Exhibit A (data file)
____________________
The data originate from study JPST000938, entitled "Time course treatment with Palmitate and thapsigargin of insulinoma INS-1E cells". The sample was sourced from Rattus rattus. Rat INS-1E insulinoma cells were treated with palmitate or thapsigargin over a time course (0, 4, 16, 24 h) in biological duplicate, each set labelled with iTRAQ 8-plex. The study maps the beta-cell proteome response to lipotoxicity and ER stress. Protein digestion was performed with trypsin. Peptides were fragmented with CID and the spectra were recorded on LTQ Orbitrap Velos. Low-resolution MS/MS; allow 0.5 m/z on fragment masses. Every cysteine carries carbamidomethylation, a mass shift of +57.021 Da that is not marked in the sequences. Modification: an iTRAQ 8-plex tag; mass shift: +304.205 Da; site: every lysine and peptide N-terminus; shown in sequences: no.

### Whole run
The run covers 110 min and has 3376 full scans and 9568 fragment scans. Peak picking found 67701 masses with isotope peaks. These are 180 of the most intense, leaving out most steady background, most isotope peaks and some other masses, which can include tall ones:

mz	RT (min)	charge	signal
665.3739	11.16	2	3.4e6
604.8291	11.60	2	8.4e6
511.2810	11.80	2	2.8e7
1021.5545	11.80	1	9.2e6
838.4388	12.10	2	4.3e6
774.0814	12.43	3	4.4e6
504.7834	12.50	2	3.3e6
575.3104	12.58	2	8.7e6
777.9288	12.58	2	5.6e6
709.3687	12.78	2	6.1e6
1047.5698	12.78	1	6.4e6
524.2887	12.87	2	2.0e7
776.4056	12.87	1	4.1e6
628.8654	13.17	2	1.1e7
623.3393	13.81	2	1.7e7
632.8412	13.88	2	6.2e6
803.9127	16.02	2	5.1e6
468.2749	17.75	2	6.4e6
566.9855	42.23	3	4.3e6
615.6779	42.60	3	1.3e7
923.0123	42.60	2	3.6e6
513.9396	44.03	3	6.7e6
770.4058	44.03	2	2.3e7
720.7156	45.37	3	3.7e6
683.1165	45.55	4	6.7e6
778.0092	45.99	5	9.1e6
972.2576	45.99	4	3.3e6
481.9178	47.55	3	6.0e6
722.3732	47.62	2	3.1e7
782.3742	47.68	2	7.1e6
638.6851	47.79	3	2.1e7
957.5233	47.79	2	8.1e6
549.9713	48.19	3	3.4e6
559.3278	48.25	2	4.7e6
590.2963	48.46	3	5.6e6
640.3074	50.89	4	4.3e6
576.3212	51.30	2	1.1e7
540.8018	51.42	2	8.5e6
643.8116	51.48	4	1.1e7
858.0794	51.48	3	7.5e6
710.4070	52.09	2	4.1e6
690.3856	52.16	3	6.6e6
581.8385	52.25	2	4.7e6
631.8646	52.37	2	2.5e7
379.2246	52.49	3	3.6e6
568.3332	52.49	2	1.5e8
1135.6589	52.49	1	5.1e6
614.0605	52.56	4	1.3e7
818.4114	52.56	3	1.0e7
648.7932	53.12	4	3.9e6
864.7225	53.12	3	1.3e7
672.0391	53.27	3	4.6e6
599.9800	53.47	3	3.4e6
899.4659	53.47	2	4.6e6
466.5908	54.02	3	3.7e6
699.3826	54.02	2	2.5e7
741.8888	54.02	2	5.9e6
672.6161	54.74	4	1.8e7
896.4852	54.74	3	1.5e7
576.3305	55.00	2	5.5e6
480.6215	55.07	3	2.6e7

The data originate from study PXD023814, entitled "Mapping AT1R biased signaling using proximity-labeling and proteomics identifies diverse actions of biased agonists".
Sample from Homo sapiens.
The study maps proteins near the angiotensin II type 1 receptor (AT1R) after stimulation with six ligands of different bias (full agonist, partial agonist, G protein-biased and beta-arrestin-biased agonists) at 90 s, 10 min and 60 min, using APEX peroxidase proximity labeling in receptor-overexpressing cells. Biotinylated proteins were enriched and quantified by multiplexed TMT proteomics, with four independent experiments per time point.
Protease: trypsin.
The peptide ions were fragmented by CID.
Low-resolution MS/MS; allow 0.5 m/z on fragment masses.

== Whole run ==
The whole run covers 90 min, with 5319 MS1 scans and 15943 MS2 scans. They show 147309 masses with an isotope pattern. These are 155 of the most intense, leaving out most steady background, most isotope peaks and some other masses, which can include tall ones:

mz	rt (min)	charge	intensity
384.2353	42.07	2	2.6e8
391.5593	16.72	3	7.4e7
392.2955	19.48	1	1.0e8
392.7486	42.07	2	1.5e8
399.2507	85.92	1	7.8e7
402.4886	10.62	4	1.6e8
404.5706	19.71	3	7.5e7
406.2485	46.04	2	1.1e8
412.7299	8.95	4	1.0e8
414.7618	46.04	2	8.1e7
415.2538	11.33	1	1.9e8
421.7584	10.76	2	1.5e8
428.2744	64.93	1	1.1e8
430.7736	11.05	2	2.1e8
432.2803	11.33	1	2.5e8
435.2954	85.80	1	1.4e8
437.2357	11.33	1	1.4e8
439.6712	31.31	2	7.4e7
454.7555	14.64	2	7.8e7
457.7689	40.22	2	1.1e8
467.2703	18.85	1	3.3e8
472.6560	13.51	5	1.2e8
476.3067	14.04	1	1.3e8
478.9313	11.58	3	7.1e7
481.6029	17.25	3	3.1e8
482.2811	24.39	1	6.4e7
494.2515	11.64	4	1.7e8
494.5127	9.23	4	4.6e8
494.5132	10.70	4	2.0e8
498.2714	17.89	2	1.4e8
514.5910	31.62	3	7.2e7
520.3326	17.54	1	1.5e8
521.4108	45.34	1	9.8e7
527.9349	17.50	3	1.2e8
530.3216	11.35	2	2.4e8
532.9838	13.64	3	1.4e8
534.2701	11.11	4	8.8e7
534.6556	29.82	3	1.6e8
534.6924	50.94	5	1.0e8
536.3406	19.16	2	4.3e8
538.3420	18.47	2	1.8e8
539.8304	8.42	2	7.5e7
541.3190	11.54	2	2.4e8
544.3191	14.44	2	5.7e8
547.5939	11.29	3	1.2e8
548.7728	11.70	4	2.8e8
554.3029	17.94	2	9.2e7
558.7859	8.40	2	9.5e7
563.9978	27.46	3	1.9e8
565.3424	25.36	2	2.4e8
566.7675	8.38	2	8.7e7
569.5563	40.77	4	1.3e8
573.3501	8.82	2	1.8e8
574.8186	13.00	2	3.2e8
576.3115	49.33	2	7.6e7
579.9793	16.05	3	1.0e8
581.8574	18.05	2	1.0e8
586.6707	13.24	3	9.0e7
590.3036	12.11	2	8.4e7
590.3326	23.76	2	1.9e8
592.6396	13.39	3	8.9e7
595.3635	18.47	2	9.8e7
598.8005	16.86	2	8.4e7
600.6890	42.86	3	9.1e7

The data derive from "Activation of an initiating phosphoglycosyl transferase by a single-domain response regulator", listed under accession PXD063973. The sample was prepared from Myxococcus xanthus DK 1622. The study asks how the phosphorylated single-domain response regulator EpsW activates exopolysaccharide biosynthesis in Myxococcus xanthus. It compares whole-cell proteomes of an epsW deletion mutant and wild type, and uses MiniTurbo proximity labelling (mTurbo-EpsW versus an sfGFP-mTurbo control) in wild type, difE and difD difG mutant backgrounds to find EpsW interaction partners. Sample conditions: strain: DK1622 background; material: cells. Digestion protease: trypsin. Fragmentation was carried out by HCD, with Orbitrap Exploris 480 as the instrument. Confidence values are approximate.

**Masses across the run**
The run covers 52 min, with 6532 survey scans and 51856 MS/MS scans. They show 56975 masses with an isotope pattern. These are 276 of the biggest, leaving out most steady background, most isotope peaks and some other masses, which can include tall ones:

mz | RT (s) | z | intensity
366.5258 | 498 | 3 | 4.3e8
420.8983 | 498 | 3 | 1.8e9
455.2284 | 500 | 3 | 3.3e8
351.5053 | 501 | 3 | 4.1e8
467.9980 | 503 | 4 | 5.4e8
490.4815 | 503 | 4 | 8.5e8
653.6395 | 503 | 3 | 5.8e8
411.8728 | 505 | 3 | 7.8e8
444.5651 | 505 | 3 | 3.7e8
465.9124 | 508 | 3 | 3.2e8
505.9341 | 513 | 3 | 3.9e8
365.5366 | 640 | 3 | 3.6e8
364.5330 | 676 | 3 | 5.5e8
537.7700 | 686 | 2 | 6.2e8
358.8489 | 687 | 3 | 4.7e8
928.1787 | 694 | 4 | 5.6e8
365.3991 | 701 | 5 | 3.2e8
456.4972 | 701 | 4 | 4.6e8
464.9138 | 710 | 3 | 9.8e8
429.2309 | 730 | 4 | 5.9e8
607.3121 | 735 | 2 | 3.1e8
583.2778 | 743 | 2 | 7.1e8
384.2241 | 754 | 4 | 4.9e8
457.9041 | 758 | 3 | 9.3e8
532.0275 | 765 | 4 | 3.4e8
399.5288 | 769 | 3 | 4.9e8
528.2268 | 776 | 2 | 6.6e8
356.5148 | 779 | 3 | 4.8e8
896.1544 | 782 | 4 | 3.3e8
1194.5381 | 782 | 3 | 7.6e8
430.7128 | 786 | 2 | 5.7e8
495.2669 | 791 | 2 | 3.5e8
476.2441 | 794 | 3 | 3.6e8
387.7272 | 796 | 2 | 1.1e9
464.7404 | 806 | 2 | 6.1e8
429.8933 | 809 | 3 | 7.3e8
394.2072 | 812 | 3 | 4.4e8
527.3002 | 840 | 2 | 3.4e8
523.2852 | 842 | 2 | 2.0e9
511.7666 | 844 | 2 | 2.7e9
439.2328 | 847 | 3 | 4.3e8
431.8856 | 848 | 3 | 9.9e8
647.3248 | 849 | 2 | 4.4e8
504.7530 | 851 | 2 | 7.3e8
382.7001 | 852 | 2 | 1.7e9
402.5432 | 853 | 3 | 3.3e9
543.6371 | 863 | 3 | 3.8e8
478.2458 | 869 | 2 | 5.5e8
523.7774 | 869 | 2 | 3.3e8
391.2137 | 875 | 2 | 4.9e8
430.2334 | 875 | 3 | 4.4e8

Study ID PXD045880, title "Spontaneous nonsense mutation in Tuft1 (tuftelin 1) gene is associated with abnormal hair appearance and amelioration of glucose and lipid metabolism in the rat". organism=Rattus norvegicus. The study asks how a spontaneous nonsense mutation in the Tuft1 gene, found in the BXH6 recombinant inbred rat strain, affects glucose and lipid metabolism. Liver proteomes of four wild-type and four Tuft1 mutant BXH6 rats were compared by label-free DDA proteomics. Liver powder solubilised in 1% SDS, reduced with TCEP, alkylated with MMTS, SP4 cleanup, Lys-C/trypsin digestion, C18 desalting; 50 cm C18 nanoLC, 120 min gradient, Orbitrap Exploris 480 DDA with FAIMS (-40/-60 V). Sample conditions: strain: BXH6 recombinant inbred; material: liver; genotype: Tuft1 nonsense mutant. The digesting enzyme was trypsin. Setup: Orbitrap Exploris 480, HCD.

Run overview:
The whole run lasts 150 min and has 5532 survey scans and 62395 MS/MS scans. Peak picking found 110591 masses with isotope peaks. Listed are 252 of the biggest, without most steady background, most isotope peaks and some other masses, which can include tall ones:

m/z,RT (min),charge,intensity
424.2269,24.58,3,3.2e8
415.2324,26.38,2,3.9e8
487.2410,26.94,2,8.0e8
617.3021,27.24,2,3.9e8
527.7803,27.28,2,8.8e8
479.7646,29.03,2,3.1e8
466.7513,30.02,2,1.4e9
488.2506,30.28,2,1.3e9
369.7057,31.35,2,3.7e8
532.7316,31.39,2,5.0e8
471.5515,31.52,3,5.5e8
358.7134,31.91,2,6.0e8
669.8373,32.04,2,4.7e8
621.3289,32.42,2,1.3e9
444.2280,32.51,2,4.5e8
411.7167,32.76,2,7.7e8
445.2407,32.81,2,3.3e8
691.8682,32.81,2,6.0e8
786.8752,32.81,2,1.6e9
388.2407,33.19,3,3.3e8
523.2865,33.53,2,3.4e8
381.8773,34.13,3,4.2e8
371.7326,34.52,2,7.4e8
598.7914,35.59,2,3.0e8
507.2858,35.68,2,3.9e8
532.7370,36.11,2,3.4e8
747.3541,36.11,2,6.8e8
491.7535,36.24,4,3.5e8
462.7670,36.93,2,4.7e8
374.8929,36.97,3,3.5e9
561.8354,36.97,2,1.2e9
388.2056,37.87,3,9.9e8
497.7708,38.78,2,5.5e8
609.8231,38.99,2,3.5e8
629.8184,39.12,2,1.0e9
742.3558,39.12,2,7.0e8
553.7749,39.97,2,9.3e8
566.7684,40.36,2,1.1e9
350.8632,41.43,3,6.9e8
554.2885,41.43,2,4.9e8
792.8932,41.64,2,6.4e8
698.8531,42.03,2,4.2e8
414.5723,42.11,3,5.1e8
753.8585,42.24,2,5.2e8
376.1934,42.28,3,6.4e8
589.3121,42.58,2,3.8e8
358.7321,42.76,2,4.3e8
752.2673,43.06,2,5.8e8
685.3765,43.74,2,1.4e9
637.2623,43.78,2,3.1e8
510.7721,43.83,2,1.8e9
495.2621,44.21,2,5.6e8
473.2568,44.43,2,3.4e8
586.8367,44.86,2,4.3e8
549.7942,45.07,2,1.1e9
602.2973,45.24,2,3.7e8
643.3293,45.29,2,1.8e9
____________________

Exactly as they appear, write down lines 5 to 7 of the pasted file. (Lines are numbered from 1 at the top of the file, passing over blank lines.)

665.3739	11.16	2	3.4e6
604.8291	11.60	2	8.4e6
511.2810	11.80	2	2.8e7